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Defense Burned By Uncharacteristic Mistakes in NFC Title Game



PHILADELPHIA — Nobody saw this coming. 

After posting one of the best defensive seasons in franchise history to stake their claim as the league's top unit, the Vikings defense sputtered Sunday as Minnesota's season come to an end in the NFC Championship.

With a Super Bowl berth on the line, the Vikings surrendered 456 yards and gave up 38 points in Philadelphia.

Those were season highs for a unit that led the NFL in points allowed per game (15.8) and yards allowed per game (275.9).

"Getting to the NFC Championship wasn't our goal," said Vikings defensive end Brian Robison. "Anytime you lose the last game of the season, it hurts."

Added Vikings linebacker Eric Kendricks: "They beat us fair and square today."

Perhaps the most surprising turn of events Sunday was that the Vikings historic third-down defense couldn't keep the Eagles offense from moving the chains time and time again.

Minnesota finished the regular season with the league's top-ranked third-down defense at 25.2 percent, the best mark in NFL history (since the statistic began being tracked in 1991).

The unit, which had four games in which they allowed just a single third-down conversion, limited the Saints to just two of nine conversions in the Divisional round.

But against a diverse and deceptive Philadelphia offense, the Vikings had their worst showing of the season as the Eagles converted a whopping 10 of 14 times on third down.

"We weren't good on third down, and we'd been great on that all year," Robison said. "There were a lot of areas we weren't good at. We just got whupped."

Added Vikings Head Coach Zimmer: "They made some good throws and had some good concepts and beat some of our guys. Most of the things they ran we practiced. They ran them better than we covered them."

Said Kendricks: "They made plays. I was a part of it. They made plays on third down, period."

The Vikings were also burned by plenty of big plays in Philadelphia.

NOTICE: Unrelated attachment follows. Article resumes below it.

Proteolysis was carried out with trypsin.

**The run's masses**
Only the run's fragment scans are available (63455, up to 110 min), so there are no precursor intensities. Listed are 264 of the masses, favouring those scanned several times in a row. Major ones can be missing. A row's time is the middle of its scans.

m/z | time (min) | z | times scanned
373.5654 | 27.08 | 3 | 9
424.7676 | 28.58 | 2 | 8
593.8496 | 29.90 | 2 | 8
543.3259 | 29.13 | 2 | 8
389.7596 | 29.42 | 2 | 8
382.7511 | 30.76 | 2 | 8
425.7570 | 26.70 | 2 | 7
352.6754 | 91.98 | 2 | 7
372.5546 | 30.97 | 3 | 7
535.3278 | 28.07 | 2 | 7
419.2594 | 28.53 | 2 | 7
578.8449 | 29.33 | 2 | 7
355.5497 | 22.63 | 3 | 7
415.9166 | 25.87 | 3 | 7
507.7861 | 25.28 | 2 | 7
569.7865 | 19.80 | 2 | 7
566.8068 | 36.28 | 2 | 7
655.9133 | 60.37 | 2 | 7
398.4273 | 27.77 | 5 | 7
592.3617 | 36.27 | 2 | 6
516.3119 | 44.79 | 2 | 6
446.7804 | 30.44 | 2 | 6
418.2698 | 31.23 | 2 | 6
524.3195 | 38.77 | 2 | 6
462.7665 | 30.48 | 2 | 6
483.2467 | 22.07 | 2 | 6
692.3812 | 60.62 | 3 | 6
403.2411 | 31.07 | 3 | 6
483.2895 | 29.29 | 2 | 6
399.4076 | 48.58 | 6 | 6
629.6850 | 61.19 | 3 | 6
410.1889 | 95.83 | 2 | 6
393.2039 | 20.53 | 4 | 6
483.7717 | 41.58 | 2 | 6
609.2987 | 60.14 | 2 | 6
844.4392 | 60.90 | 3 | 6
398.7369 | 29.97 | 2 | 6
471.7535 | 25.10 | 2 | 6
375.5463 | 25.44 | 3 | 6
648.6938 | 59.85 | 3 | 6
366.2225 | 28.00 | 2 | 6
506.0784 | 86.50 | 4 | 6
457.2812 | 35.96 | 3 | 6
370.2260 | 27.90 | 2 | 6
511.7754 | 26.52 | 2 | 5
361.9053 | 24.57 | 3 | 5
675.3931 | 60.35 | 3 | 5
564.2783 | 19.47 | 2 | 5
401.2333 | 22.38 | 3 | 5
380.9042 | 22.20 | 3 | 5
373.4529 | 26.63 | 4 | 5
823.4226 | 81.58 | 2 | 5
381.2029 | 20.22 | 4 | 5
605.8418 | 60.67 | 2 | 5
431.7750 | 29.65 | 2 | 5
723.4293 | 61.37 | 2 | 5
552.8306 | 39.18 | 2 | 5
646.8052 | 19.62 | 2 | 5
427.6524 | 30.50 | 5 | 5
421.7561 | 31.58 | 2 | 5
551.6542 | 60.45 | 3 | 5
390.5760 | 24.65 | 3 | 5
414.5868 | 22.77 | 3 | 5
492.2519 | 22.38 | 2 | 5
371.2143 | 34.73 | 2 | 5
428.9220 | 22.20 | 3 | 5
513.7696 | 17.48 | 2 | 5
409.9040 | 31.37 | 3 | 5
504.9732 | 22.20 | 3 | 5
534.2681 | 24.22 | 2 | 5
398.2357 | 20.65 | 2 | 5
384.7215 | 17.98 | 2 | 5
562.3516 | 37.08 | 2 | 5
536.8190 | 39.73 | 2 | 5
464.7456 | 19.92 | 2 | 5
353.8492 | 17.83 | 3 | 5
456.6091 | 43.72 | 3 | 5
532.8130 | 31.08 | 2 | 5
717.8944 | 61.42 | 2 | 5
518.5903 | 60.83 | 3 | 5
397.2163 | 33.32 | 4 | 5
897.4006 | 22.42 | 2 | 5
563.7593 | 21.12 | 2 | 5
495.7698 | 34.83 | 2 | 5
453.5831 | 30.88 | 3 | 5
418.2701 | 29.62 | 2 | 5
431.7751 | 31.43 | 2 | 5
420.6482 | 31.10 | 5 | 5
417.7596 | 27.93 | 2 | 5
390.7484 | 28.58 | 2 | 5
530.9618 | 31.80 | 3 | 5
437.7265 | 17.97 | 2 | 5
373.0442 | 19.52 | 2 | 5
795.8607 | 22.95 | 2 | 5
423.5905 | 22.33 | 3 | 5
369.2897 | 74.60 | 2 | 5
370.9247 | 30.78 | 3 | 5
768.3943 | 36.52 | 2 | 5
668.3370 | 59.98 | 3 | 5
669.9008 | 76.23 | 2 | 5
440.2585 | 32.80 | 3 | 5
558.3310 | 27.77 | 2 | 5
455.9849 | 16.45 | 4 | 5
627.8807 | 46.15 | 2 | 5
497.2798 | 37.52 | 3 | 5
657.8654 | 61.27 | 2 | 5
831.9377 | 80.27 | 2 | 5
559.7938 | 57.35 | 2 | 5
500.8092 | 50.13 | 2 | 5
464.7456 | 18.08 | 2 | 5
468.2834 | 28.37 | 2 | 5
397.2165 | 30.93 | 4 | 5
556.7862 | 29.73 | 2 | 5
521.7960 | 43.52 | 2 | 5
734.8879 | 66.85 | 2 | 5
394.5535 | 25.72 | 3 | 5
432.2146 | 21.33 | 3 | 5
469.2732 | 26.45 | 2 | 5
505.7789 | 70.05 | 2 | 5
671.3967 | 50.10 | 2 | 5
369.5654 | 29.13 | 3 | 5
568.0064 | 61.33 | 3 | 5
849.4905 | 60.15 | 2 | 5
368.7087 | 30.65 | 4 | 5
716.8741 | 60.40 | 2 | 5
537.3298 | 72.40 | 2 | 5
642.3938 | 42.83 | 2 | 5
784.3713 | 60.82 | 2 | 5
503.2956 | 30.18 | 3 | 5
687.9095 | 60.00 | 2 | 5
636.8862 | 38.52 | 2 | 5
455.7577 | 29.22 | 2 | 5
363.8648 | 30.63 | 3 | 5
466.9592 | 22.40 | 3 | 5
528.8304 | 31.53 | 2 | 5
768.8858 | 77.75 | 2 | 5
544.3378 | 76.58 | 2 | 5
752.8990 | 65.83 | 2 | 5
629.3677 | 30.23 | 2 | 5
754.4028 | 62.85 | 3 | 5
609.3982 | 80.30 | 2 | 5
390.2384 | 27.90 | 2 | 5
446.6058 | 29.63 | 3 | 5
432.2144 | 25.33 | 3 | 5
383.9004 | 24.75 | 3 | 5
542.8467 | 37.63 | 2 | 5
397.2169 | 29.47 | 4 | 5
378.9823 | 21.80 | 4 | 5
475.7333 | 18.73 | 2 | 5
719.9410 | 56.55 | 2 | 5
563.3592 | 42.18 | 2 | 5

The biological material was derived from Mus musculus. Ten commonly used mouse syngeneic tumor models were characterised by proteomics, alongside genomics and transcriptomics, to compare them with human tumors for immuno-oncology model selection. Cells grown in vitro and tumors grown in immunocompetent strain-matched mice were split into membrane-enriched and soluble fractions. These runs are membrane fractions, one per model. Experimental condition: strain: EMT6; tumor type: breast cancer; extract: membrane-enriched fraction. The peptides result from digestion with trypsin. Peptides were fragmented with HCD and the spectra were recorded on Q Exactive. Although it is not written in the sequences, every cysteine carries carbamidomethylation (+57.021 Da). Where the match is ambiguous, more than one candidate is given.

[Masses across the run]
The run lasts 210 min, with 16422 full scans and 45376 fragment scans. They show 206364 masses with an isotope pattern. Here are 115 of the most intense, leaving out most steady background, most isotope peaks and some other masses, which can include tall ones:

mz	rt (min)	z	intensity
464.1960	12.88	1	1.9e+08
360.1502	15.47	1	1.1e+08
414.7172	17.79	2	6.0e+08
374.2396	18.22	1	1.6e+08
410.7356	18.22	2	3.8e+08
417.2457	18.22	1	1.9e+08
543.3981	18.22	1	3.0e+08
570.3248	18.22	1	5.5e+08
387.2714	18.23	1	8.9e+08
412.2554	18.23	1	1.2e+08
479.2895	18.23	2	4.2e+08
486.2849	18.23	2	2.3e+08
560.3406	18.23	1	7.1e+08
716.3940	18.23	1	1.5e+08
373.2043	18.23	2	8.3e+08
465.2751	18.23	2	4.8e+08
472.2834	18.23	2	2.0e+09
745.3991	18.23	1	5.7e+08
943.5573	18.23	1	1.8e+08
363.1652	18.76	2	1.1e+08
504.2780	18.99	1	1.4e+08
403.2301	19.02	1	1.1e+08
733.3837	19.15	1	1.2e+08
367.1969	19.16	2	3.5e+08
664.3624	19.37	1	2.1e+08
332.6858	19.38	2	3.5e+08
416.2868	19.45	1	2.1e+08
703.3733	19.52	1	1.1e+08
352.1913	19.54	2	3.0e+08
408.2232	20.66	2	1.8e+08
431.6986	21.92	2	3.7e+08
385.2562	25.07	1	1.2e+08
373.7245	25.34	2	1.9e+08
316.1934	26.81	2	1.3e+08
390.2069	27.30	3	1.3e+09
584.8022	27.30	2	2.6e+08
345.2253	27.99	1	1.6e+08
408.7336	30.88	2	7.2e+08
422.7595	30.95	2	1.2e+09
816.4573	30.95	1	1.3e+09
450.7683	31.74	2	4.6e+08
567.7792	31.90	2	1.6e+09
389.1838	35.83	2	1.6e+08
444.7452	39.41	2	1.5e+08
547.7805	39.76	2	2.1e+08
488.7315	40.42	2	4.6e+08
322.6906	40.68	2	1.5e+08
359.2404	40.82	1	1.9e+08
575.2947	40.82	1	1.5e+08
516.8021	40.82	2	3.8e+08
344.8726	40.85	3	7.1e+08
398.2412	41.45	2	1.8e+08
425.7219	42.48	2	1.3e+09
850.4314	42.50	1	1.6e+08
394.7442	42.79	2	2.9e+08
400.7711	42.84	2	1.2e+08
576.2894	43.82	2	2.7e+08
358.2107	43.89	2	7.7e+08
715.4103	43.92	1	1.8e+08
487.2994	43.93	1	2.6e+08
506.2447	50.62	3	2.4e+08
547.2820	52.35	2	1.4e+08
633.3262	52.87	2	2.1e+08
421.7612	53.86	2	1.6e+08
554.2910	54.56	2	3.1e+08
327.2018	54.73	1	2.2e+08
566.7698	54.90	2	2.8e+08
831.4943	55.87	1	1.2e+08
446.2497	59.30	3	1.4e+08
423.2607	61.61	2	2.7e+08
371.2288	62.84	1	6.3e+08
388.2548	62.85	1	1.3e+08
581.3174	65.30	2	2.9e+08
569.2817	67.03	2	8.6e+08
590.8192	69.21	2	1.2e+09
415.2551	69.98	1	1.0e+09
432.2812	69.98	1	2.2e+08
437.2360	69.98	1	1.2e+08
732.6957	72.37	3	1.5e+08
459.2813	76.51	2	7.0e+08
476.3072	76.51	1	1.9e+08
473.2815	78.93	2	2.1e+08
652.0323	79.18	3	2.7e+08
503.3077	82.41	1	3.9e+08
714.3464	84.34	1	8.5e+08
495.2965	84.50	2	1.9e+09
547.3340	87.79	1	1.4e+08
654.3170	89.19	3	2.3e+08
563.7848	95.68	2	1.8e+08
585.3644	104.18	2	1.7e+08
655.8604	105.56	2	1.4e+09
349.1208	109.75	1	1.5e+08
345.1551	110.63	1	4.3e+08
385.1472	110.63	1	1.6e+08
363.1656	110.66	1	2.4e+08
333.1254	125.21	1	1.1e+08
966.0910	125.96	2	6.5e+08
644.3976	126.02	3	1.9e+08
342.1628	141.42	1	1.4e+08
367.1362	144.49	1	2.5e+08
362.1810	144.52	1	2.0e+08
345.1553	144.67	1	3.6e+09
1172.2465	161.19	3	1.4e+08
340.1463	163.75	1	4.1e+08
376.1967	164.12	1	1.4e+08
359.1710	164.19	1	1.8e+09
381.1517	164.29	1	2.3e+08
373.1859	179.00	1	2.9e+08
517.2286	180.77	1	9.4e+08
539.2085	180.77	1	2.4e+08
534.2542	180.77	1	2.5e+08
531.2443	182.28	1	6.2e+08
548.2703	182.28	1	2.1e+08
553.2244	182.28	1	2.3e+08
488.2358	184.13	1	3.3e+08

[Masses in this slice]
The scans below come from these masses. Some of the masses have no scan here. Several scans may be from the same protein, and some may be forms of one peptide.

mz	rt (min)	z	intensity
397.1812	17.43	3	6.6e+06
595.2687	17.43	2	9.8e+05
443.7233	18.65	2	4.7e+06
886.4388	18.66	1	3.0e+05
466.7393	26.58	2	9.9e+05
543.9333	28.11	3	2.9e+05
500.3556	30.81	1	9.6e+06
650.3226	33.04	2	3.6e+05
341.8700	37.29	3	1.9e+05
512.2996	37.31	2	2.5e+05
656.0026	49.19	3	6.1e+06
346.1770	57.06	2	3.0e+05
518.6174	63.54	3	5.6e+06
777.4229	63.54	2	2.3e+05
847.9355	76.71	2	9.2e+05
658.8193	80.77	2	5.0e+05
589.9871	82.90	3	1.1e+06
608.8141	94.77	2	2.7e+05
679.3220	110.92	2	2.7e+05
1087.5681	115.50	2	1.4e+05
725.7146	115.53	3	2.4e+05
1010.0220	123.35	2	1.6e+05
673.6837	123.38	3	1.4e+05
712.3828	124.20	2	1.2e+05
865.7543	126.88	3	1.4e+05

Minnesota gave up 16 plays of 10 or more yards, including a trio of touchdowns by the Eagles. Philadelphia had four plays that went for 35 yards or longer.

Philadelphia scored on an 11-yard touchdown run early in the second quarter to take a lead the Eagles wouldn't relinquish.

Eagles quarterback Nick Foles padded the lead as he connected with wide receiver Alshon Jeffery for a 53-yard score on broken play with just over a minute left before halftime.

Foles then found wide receiver Torrey Smith on a 41-yard touchdown pass on which the Eagles called a flea-flicker and fooled the Minnesota defense.

The Vikings had allowed three touchdowns of 40-plus yards all season.

"From watching film, we thought they weren't going to go deep too much," said Vikings cornerback Xavier Rhodes. "They did, but no matter what, we still have to go out there and play.

"They were going to try something different, and it worked, we just have to cover better in the secondary," Rhodes added. "There was a lot we did wrong."

Added Zimmer: "They were trying to be aggressive tonight. They executed better than we did."

The Vikings were also hit by injuries as safety Andrew Sendejo, linebacker Anthony Barr — and center Pat Elflein — did not finish the game due to injuries.

"I'm still proud of this football team," Zimmer said. "They overcame a lot of things. They fought, competed, prepared, studied … sometimes things like this happen."

Added Robison: "It's mixed emotions right now. It hurts, I'm just sad we let our fans down. I know they were riding on a high, and we were, too. But we just didn't get it done."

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